Does Apple (NASDAQ:AAPL) Have A Healthy Balance Sheet?

Warren Buffett famously said, ‘Volatility is far from synonymous with risk.’ So it might be obvious that you need to consider debt, when you think about how risky any given stock is, because too much debt can sink a company. Importantly, Apple Inc. (NASDAQ:AAPL) does carry debt. But should shareholders be worried about its use of debt?

When Is Debt Dangerous?

Generally speaking, debt only becomes a real problem when a company can’t easily pay it off, either by raising capital or with its own cash flow. Ultimately, if the company can’t fulfill its legal obligations to repay debt, shareholders could walk away with nothing. While that is not too common, we often do see indebted companies permanently diluting shareholders because lenders force them to raise capital at a distressed price. By replacing dilution, though, debt can be an extremely good tool for businesses that need capital to invest in growth at high rates of return. When we examine debt levels, we first consider both cash and debt levels, together.

Check out our latest analysis for Apple

What Is Apple’s Debt?

The image below, which you can click on for greater detail, shows that Apple had debt of US$111.1b at the end of December 2022, a reduction from US$122.8b over a year. However, it does have US$51.4b in cash offsetting this, leading to net debt of about US$59.8b.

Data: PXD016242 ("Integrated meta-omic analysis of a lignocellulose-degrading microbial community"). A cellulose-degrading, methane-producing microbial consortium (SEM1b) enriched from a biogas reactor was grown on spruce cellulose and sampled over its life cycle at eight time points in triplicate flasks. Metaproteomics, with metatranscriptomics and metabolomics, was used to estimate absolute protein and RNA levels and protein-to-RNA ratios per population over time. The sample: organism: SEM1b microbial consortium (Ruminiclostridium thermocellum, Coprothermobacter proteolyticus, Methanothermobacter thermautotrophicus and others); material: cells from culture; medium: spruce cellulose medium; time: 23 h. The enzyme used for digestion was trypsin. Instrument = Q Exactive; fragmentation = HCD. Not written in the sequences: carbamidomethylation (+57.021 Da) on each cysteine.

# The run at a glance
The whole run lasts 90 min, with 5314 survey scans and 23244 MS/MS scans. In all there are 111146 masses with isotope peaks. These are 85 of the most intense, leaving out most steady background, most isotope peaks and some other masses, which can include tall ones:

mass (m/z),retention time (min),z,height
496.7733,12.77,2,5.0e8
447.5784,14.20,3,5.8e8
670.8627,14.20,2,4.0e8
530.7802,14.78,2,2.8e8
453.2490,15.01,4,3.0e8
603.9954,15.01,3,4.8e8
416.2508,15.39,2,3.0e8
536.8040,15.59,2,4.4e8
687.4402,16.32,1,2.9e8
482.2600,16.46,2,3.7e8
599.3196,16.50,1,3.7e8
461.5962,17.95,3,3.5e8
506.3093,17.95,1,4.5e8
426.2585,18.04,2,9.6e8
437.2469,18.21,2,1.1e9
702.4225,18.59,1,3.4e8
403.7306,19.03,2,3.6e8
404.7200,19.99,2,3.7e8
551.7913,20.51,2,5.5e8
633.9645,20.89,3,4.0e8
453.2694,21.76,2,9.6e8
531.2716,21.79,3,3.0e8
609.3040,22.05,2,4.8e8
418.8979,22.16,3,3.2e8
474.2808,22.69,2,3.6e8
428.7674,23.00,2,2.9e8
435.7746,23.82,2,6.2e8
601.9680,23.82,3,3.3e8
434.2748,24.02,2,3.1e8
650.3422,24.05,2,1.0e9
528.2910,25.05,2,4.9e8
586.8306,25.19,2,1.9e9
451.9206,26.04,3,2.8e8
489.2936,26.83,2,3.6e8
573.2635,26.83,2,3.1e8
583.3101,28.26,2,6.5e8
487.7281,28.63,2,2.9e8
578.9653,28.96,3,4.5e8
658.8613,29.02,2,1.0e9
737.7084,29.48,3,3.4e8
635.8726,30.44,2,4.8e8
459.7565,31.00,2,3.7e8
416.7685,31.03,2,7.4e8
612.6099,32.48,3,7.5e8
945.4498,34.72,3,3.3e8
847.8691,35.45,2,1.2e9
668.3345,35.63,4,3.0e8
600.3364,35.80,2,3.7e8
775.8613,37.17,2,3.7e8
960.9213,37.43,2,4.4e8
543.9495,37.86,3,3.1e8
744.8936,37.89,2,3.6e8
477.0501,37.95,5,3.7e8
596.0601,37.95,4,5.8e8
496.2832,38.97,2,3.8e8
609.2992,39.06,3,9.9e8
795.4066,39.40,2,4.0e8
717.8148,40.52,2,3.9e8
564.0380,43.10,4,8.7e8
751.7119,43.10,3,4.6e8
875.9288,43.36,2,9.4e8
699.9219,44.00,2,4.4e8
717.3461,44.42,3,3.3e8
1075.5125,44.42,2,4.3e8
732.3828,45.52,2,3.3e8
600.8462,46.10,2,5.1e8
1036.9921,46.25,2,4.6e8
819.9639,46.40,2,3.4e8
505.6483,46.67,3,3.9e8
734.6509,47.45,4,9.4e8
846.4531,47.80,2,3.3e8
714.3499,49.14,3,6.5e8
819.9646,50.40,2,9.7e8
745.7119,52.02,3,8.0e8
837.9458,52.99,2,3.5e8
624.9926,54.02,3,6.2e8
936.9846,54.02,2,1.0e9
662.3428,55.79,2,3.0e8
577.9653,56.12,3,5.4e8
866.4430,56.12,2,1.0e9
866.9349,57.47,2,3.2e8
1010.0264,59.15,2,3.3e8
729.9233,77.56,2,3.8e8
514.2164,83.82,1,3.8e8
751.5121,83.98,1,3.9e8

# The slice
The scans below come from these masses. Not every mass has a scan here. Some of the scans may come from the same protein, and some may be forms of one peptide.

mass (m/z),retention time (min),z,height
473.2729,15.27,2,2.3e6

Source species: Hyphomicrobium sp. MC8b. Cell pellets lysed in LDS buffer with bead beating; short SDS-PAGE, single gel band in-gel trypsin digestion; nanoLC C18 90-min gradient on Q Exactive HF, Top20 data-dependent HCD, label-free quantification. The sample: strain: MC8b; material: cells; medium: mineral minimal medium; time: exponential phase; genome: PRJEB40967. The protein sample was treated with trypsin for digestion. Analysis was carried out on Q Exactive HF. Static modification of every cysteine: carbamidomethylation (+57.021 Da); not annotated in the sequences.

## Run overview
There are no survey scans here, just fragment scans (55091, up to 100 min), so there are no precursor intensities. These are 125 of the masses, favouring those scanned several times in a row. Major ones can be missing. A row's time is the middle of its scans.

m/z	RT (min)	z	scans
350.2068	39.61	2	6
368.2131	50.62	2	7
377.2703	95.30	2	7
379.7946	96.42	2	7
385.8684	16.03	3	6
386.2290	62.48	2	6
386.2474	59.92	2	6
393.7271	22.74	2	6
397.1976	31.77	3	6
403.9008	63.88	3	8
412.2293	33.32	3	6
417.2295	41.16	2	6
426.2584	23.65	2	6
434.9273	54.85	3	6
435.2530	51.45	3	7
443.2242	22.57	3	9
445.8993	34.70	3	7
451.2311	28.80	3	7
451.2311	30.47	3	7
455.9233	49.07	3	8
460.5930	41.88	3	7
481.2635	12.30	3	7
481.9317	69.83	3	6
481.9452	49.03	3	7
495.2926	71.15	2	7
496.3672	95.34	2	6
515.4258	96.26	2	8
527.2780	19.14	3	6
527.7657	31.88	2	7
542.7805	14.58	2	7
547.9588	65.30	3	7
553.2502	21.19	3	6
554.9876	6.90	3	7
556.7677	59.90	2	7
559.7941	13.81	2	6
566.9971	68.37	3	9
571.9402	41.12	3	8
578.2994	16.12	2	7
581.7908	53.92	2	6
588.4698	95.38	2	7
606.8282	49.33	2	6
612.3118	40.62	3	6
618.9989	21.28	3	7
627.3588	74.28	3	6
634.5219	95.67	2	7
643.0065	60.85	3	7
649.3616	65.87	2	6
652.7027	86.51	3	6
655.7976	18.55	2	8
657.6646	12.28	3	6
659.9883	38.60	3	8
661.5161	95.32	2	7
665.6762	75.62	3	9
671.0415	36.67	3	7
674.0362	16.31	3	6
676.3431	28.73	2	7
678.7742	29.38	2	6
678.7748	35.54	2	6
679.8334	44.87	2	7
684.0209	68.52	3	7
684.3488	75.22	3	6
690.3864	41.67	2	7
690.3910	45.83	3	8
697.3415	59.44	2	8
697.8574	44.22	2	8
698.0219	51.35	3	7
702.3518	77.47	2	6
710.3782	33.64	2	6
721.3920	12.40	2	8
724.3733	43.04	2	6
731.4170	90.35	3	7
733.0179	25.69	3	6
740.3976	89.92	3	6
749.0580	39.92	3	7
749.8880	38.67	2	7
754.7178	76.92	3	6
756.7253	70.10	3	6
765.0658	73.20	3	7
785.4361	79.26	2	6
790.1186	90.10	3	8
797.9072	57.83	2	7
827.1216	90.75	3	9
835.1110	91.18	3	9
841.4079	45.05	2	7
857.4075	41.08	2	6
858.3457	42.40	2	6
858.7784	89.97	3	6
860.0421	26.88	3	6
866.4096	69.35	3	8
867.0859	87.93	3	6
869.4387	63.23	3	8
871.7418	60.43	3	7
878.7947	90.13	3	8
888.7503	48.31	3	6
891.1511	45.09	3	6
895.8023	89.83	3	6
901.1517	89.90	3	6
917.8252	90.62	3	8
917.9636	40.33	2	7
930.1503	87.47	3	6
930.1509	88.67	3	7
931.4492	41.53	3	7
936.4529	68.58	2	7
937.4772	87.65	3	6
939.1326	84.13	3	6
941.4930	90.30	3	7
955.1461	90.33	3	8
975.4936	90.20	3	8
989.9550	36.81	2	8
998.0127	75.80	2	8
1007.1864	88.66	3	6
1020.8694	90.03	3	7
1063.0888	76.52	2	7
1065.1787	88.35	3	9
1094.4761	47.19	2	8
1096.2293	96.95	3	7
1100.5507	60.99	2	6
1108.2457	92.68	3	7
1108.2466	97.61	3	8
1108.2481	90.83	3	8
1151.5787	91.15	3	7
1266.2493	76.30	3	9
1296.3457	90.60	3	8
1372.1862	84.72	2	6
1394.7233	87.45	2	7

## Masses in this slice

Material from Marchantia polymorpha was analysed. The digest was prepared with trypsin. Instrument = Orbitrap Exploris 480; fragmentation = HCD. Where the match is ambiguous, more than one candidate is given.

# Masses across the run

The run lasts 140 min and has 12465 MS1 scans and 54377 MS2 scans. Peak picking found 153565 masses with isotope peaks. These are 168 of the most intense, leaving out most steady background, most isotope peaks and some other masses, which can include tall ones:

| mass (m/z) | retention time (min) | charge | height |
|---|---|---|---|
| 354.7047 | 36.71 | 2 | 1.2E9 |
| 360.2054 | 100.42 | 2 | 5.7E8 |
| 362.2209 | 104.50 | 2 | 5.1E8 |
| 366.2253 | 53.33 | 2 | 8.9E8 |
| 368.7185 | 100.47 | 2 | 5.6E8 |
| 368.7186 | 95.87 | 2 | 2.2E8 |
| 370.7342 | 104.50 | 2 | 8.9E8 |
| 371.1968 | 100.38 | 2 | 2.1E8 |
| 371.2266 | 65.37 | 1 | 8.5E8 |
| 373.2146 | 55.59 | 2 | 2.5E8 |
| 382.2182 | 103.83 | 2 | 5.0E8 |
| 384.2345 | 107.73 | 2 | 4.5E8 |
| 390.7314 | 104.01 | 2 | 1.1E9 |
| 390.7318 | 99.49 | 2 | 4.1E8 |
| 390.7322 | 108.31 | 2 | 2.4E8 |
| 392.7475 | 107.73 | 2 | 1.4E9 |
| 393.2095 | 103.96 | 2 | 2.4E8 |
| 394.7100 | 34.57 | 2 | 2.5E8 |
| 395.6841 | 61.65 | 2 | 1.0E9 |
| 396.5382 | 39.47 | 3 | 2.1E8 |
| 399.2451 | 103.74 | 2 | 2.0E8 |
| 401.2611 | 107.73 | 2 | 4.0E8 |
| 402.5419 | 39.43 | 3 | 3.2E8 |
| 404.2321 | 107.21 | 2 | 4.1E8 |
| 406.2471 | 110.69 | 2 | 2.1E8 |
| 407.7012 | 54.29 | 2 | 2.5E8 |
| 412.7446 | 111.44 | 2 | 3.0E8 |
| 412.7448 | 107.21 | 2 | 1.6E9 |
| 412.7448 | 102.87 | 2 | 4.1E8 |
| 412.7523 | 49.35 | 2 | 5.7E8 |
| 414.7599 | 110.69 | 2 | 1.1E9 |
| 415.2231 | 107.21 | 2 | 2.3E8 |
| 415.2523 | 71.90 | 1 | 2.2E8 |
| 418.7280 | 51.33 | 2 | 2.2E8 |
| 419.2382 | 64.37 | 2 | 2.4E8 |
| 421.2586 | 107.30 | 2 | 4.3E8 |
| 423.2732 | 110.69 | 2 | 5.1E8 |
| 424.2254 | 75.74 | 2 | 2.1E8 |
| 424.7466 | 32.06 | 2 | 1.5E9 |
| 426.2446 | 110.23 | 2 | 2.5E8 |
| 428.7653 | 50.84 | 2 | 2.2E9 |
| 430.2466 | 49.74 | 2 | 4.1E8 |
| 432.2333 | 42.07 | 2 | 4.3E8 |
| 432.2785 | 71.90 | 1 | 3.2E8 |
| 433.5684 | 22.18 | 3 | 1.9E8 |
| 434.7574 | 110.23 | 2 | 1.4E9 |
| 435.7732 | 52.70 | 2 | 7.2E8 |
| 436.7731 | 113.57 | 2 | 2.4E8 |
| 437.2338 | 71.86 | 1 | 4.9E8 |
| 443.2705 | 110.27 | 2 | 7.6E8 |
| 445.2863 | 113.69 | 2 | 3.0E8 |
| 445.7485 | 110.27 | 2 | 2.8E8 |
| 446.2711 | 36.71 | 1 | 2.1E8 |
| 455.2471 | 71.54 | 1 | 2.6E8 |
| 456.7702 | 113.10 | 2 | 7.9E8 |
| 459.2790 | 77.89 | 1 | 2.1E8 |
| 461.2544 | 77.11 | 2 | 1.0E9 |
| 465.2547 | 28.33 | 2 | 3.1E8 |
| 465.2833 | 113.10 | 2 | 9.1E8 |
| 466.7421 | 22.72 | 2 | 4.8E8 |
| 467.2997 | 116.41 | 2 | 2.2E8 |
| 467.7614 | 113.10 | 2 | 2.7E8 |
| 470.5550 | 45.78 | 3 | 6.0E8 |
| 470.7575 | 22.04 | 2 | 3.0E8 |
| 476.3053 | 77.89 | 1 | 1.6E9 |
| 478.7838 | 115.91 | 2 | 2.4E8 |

How Strong Is Apple’s Balance Sheet?

The latest balance sheet data shows that Apple had liabilities of US$137.3b due within a year, and liabilities of US$152.7b falling due after that. Offsetting these obligations, it had cash of US$51.4b as well as receivables valued at US$54.2b due within 12 months. So it has liabilities totalling US$184.5b more than its cash and near-term receivables, combined.

Of course, Apple has a titanic market capitalization of US$2.61t, so these liabilities are probably manageable. Having said that, it’s clear that we should continue to monitor its balance sheet, lest it change for the worse.

We measure a company’s debt load relative to its earnings power by looking at its net debt divided by its earnings before interest, tax, depreciation, and amortization (EBITDA) and by calculating how easily…